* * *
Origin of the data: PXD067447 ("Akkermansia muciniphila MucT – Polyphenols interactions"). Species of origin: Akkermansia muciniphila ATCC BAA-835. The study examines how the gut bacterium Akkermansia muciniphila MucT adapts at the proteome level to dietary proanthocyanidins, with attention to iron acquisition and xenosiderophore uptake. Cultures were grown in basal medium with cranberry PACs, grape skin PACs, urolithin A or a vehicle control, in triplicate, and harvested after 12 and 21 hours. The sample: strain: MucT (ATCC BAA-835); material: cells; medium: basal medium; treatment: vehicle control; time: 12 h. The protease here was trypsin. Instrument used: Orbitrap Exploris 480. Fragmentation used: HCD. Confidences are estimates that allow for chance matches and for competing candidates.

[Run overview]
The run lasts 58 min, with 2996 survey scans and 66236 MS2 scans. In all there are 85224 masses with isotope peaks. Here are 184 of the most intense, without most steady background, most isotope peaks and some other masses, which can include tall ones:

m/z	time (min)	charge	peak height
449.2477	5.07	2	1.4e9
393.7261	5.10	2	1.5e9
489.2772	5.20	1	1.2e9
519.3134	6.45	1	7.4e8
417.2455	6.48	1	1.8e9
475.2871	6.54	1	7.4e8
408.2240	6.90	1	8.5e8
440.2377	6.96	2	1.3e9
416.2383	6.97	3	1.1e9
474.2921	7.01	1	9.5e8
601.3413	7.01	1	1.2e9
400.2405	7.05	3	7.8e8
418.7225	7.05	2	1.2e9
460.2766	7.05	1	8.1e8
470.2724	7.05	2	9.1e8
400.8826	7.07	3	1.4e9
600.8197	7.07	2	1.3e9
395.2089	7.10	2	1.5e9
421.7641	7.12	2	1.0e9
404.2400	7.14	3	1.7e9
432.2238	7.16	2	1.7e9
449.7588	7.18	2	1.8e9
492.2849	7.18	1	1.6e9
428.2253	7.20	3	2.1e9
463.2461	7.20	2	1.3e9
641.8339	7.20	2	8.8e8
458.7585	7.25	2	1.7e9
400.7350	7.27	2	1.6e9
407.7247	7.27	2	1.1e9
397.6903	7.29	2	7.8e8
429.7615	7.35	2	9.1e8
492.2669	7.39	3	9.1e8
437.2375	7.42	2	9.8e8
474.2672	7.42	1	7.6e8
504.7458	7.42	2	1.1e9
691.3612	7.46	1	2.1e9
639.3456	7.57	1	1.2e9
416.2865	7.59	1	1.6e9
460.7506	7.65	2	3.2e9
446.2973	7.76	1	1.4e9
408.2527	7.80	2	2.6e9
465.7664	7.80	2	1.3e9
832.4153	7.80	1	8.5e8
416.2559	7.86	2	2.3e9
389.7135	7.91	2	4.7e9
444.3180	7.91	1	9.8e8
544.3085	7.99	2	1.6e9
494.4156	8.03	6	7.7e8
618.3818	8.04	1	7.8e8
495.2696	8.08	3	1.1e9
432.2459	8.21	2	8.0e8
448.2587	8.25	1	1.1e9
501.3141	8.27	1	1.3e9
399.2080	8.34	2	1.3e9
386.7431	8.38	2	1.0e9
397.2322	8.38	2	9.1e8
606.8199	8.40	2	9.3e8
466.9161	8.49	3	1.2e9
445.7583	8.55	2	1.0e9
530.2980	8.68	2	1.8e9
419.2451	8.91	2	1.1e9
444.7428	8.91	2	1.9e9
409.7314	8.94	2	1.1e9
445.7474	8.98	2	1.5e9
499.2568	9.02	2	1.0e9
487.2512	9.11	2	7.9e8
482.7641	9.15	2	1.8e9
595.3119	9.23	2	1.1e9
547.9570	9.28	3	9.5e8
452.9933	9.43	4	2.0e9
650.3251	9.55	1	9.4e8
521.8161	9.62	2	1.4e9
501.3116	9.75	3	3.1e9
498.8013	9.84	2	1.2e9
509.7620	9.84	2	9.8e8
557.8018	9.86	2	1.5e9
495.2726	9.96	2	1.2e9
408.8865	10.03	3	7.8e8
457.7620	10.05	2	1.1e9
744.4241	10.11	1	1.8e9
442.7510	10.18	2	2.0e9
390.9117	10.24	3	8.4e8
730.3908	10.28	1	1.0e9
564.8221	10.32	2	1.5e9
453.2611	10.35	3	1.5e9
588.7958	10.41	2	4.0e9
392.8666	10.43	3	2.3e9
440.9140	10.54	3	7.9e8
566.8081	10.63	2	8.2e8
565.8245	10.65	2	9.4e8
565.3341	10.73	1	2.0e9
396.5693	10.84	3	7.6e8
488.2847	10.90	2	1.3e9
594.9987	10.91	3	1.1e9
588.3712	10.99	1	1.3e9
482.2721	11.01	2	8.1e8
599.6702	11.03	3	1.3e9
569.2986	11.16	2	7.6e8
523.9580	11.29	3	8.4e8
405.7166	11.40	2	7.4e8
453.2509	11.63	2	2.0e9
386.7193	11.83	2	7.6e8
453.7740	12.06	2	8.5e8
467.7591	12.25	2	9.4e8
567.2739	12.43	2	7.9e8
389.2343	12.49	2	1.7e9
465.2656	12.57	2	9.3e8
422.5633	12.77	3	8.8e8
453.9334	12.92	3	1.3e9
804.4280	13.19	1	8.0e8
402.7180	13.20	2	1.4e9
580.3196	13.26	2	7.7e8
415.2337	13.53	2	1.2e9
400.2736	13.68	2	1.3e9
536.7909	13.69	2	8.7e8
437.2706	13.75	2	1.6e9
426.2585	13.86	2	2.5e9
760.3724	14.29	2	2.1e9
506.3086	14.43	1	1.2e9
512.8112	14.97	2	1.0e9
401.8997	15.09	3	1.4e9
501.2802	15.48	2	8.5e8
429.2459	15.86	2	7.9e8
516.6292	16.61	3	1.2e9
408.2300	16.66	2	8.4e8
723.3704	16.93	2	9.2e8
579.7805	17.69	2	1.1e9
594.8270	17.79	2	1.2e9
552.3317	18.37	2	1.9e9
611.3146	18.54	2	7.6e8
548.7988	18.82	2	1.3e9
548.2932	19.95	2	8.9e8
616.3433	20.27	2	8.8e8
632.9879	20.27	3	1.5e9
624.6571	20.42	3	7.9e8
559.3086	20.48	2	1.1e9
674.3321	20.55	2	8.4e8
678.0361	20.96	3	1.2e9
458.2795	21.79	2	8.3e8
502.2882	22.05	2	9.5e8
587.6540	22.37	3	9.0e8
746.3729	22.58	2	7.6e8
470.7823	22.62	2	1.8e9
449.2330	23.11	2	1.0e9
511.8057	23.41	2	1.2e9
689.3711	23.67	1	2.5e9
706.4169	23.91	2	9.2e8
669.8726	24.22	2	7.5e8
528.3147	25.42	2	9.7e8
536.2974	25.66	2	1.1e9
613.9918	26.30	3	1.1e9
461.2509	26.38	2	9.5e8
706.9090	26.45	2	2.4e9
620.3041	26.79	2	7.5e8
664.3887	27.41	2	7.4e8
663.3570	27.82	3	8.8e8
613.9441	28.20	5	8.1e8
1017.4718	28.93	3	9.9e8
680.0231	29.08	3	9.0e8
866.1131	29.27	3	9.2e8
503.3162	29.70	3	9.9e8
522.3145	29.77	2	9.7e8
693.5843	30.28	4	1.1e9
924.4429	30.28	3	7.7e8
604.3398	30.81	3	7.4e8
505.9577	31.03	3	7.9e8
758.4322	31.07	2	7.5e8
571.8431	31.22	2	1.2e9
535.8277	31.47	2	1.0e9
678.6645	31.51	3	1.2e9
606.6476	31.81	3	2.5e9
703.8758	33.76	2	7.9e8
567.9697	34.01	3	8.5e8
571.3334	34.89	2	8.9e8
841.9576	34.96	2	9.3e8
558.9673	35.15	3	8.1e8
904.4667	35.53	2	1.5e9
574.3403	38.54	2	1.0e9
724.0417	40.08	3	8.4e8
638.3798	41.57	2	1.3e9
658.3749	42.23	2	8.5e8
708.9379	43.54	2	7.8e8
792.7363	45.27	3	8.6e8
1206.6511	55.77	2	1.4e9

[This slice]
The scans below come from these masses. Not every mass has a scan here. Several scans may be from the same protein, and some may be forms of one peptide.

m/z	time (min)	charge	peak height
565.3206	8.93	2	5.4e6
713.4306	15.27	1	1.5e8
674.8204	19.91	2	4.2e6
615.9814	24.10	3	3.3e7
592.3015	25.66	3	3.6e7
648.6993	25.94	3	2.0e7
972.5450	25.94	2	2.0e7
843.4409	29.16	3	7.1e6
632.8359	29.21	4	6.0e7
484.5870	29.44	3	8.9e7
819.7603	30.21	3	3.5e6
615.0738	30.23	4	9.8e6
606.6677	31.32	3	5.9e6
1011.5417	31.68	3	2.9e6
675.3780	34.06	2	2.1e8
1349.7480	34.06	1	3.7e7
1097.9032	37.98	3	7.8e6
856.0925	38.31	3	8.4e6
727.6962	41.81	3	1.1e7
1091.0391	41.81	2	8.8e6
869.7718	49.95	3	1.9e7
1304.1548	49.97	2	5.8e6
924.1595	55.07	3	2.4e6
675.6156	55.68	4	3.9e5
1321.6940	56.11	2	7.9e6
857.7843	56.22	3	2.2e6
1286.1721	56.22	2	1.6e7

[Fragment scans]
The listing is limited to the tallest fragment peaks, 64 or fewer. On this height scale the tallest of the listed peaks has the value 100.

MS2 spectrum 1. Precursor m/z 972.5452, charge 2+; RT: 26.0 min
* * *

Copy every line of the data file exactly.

Origin of the data: PXD067447 ("Akkermansia muciniphila MucT – Polyphenols interactions"). Species of origin: Akkermansia muciniphila ATCC BAA-835. The study examines how the gut bacterium Akkermansia muciniphila MucT adapts at the proteome level to dietary proanthocyanidins, with attention to iron acquisition and xenosiderophore uptake. Cultures were grown in basal medium with cranberry PACs, grape skin PACs, urolithin A or a vehicle control, in triplicate, and harvested after 12 and 21 hours. The sample: strain: MucT (ATCC BAA-835); material: cells; medium: basal medium; treatment: vehicle control; time: 12 h. The protease here was trypsin. Instrument used: Orbitrap Exploris 480. Fragmentation used: HCD. Confidences are estimates that allow for chance matches and for competing candidates.

[Run overview]
The run lasts 58 min, with 2996 survey scans and 66236 MS2 scans. In all there are 85224 masses with isotope peaks. Here are 184 of the most intense, without most steady background, most isotope peaks and some other masses, which can include tall ones:

m/z	time (min)	charge	peak height
449.2477	5.07	2	1.4e9
393.7261	5.10	2	1.5e9
489.2772	5.20	1	1.2e9
519.3134	6.45	1	7.4e8
417.2455	6.48	1	1.8e9
475.2871	6.54	1	7.4e8
408.2240	6.90	1	8.5e8
440.2377	6.96	2	1.3e9
416.2383	6.97	3	1.1e9
474.2921	7.01	1	9.5e8
601.3413	7.01	1	1.2e9
400.2405	7.05	3	7.8e8
418.7225	7.05	2	1.2e9
460.2766	7.05	1	8.1e8
470.2724	7.05	2	9.1e8
400.8826	7.07	3	1.4e9
600.8197	7.07	2	1.3e9
395.2089	7.10	2	1.5e9
421.7641	7.12	2	1.0e9
404.2400	7.14	3	1.7e9
432.2238	7.16	2	1.7e9
449.7588	7.18	2	1.8e9
492.2849	7.18	1	1.6e9
428.2253	7.20	3	2.1e9
463.2461	7.20	2	1.3e9
641.8339	7.20	2	8.8e8
458.7585	7.25	2	1.7e9
400.7350	7.27	2	1.6e9
407.7247	7.27	2	1.1e9
397.6903	7.29	2	7.8e8
429.7615	7.35	2	9.1e8
492.2669	7.39	3	9.1e8
437.2375	7.42	2	9.8e8
474.2672	7.42	1	7.6e8
504.7458	7.42	2	1.1e9
691.3612	7.46	1	2.1e9
639.3456	7.57	1	1.2e9
416.2865	7.59	1	1.6e9
460.7506	7.65	2	3.2e9
446.2973	7.76	1	1.4e9
408.2527	7.80	2	2.6e9
465.7664	7.80	2	1.3e9
832.4153	7.80	1	8.5e8
416.2559	7.86	2	2.3e9
389.7135	7.91	2	4.7e9
444.3180	7.91	1	9.8e8
544.3085	7.99	2	1.6e9
494.4156	8.03	6	7.7e8
618.3818	8.04	1	7.8e8
495.2696	8.08	3	1.1e9
432.2459	8.21	2	8.0e8
448.2587	8.25	1	1.1e9
501.3141	8.27	1	1.3e9
399.2080	8.34	2	1.3e9
386.7431	8.38	2	1.0e9
397.2322	8.38	2	9.1e8
606.8199	8.40	2	9.3e8
466.9161	8.49	3	1.2e9
445.7583	8.55	2	1.0e9
530.2980	8.68	2	1.8e9
419.2451	8.91	2	1.1e9
444.7428	8.91	2	1.9e9
409.7314	8.94	2	1.1e9
445.7474	8.98	2	1.5e9
499.2568	9.02	2	1.0e9
487.2512	9.11	2	7.9e8
482.7641	9.15	2	1.8e9
595.3119	9.23	2	1.1e9
547.9570	9.28	3	9.5e8
452.9933	9.43	4	2.0e9
650.3251	9.55	1	9.4e8
521.8161	9.62	2	1.4e9
501.3116	9.75	3	3.1e9
498.8013	9.84	2	1.2e9
509.7620	9.84	2	9.8e8
557.8018	9.86	2	1.5e9
495.2726	9.96	2	1.2e9
408.8865	10.03	3	7.8e8
457.7620	10.05	2	1.1e9
744.4241	10.11	1	1.8e9
442.7510	10.18	2	2.0e9
390.9117	10.24	3	8.4e8
730.3908	10.28	1	1.0e9
564.8221	10.32	2	1.5e9
453.2611	10.35	3	1.5e9
588.7958	10.41	2	4.0e9
392.8666	10.43	3	2.3e9
440.9140	10.54	3	7.9e8
566.8081	10.63	2	8.2e8
565.8245	10.65	2	9.4e8
565.3341	10.73	1	2.0e9
396.5693	10.84	3	7.6e8
488.2847	10.90	2	1.3e9
594.9987	10.91	3	1.1e9
588.3712	10.99	1	1.3e9
482.2721	11.01	2	8.1e8
599.6702	11.03	3	1.3e9
569.2986	11.16	2	7.6e8
523.9580	11.29	3	8.4e8
405.7166	11.40	2	7.4e8
453.2509	11.63	2	2.0e9
386.7193	11.83	2	7.6e8
453.7740	12.06	2	8.5e8
467.7591	12.25	2	9.4e8
567.2739	12.43	2	7.9e8
389.2343	12.49	2	1.7e9
465.2656	12.57	2	9.3e8
422.5633	12.77	3	8.8e8
453.9334	12.92	3	1.3e9
804.4280	13.19	1	8.0e8
402.7180	13.20	2	1.4e9
580.3196	13.26	2	7.7e8
415.2337	13.53	2	1.2e9
400.2736	13.68	2	1.3e9
536.7909	13.69	2	8.7e8
437.2706	13.75	2	1.6e9
426.2585	13.86	2	2.5e9
760.3724	14.29	2	2.1e9
506.3086	14.43	1	1.2e9
512.8112	14.97	2	1.0e9
401.8997	15.09	3	1.4e9
501.2802	15.48	2	8.5e8
429.2459	15.86	2	7.9e8
516.6292	16.61	3	1.2e9
408.2300	16.66	2	8.4e8
723.3704	16.93	2	9.2e8
579.7805	17.69	2	1.1e9
594.8270	17.79	2	1.2e9
552.3317	18.37	2	1.9e9
611.3146	18.54	2	7.6e8
548.7988	18.82	2	1.3e9
548.2932	19.95	2	8.9e8
616.3433	20.27	2	8.8e8
632.9879	20.27	3	1.5e9
624.6571	20.42	3	7.9e8
559.3086	20.48	2	1.1e9
674.3321	20.55	2	8.4e8
678.0361	20.96	3	1.2e9
458.2795	21.79	2	8.3e8
502.2882	22.05	2	9.5e8
587.6540	22.37	3	9.0e8
746.3729	22.58	2	7.6e8
470.7823	22.62	2	1.8e9
449.2330	23.11	2	1.0e9
511.8057	23.41	2	1.2e9
689.3711	23.67	1	2.5e9
706.4169	23.91	2	9.2e8
669.8726	24.22	2	7.5e8
528.3147	25.42	2	9.7e8
536.2974	25.66	2	1.1e9
613.9918	26.30	3	1.1e9
461.2509	26.38	2	9.5e8
706.9090	26.45	2	2.4e9
620.3041	26.79	2	7.5e8
664.3887	27.41	2	7.4e8
663.3570	27.82	3	8.8e8
613.9441	28.20	5	8.1e8
1017.4718	28.93	3	9.9e8
680.0231	29.08	3	9.0e8
866.1131	29.27	3	9.2e8
503.3162	29.70	3	9.9e8
522.3145	29.77	2	9.7e8
693.5843	30.28	4	1.1e9
924.4429	30.28	3	7.7e8
604.3398	30.81	3	7.4e8
505.9577	31.03	3	7.9e8
758.4322	31.07	2	7.5e8
571.8431	31.22	2	1.2e9
535.8277	31.47	2	1.0e9
678.6645	31.51	3	1.2e9
606.6476	31.81	3	2.5e9
703.8758	33.76	2	7.9e8
567.9697	34.01	3	8.5e8
571.3334	34.89	2	8.9e8
841.9576	34.96	2	9.3e8
558.9673	35.15	3	8.1e8
904.4667	35.53	2	1.5e9
574.3403	38.54	2	1.0e9
724.0417	40.08	3	8.4e8
638.3798	41.57	2	1.3e9
658.3749	42.23	2	8.5e8
708.9379	43.54	2	7.8e8
792.7363	45.27	3	8.6e8
1206.6511	55.77	2	1.4e9

[This slice]
The scans below come from these masses. Not every mass has a scan here. Several scans may be from the same protein, and some may be forms of one peptide.

m/z	time (min)	charge	peak height
565.3206	8.93	2	5.4e6
713.4306	15.27	1	1.5e8
674.8204	19.91	2	4.2e6
615.9814	24.10	3	3.3e7
592.3015	25.66	3	3.6e7
648.6993	25.94	3	2.0e7
972.5450	25.94	2	2.0e7
843.4409	29.16	3	7.1e6
632.8359	29.21	4	6.0e7
484.5870	29.44	3	8.9e7
819.7603	30.21	3	3.5e6
615.0738	30.23	4	9.8e6
606.6677	31.32	3	5.9e6
1011.5417	31.68	3	2.9e6
675.3780	34.06	2	2.1e8
1349.7480	34.06	1	3.7e7
1097.9032	37.98	3	7.8e6
856.0925	38.31	3	8.4e6
727.6962	41.81	3	1.1e7
1091.0391	41.81	2	8.8e6
869.7718	49.95	3	1.9e7
1304.1548	49.97	2	5.8e6
924.1595	55.07	3	2.4e6
675.6156	55.68	4	3.9e5
1321.6940	56.11	2	7.9e6
857.7843	56.22	3	2.2e6
1286.1721	56.22	2	1.6e7

[Fragment scans]
The listing is limited to the tallest fragment peaks, 64 or fewer. On this height scale the tallest of the listed peaks has the value 100.

MS2 spectrum 1. Precursor m/z 972.5452, charge 2+; RT: 26.0 min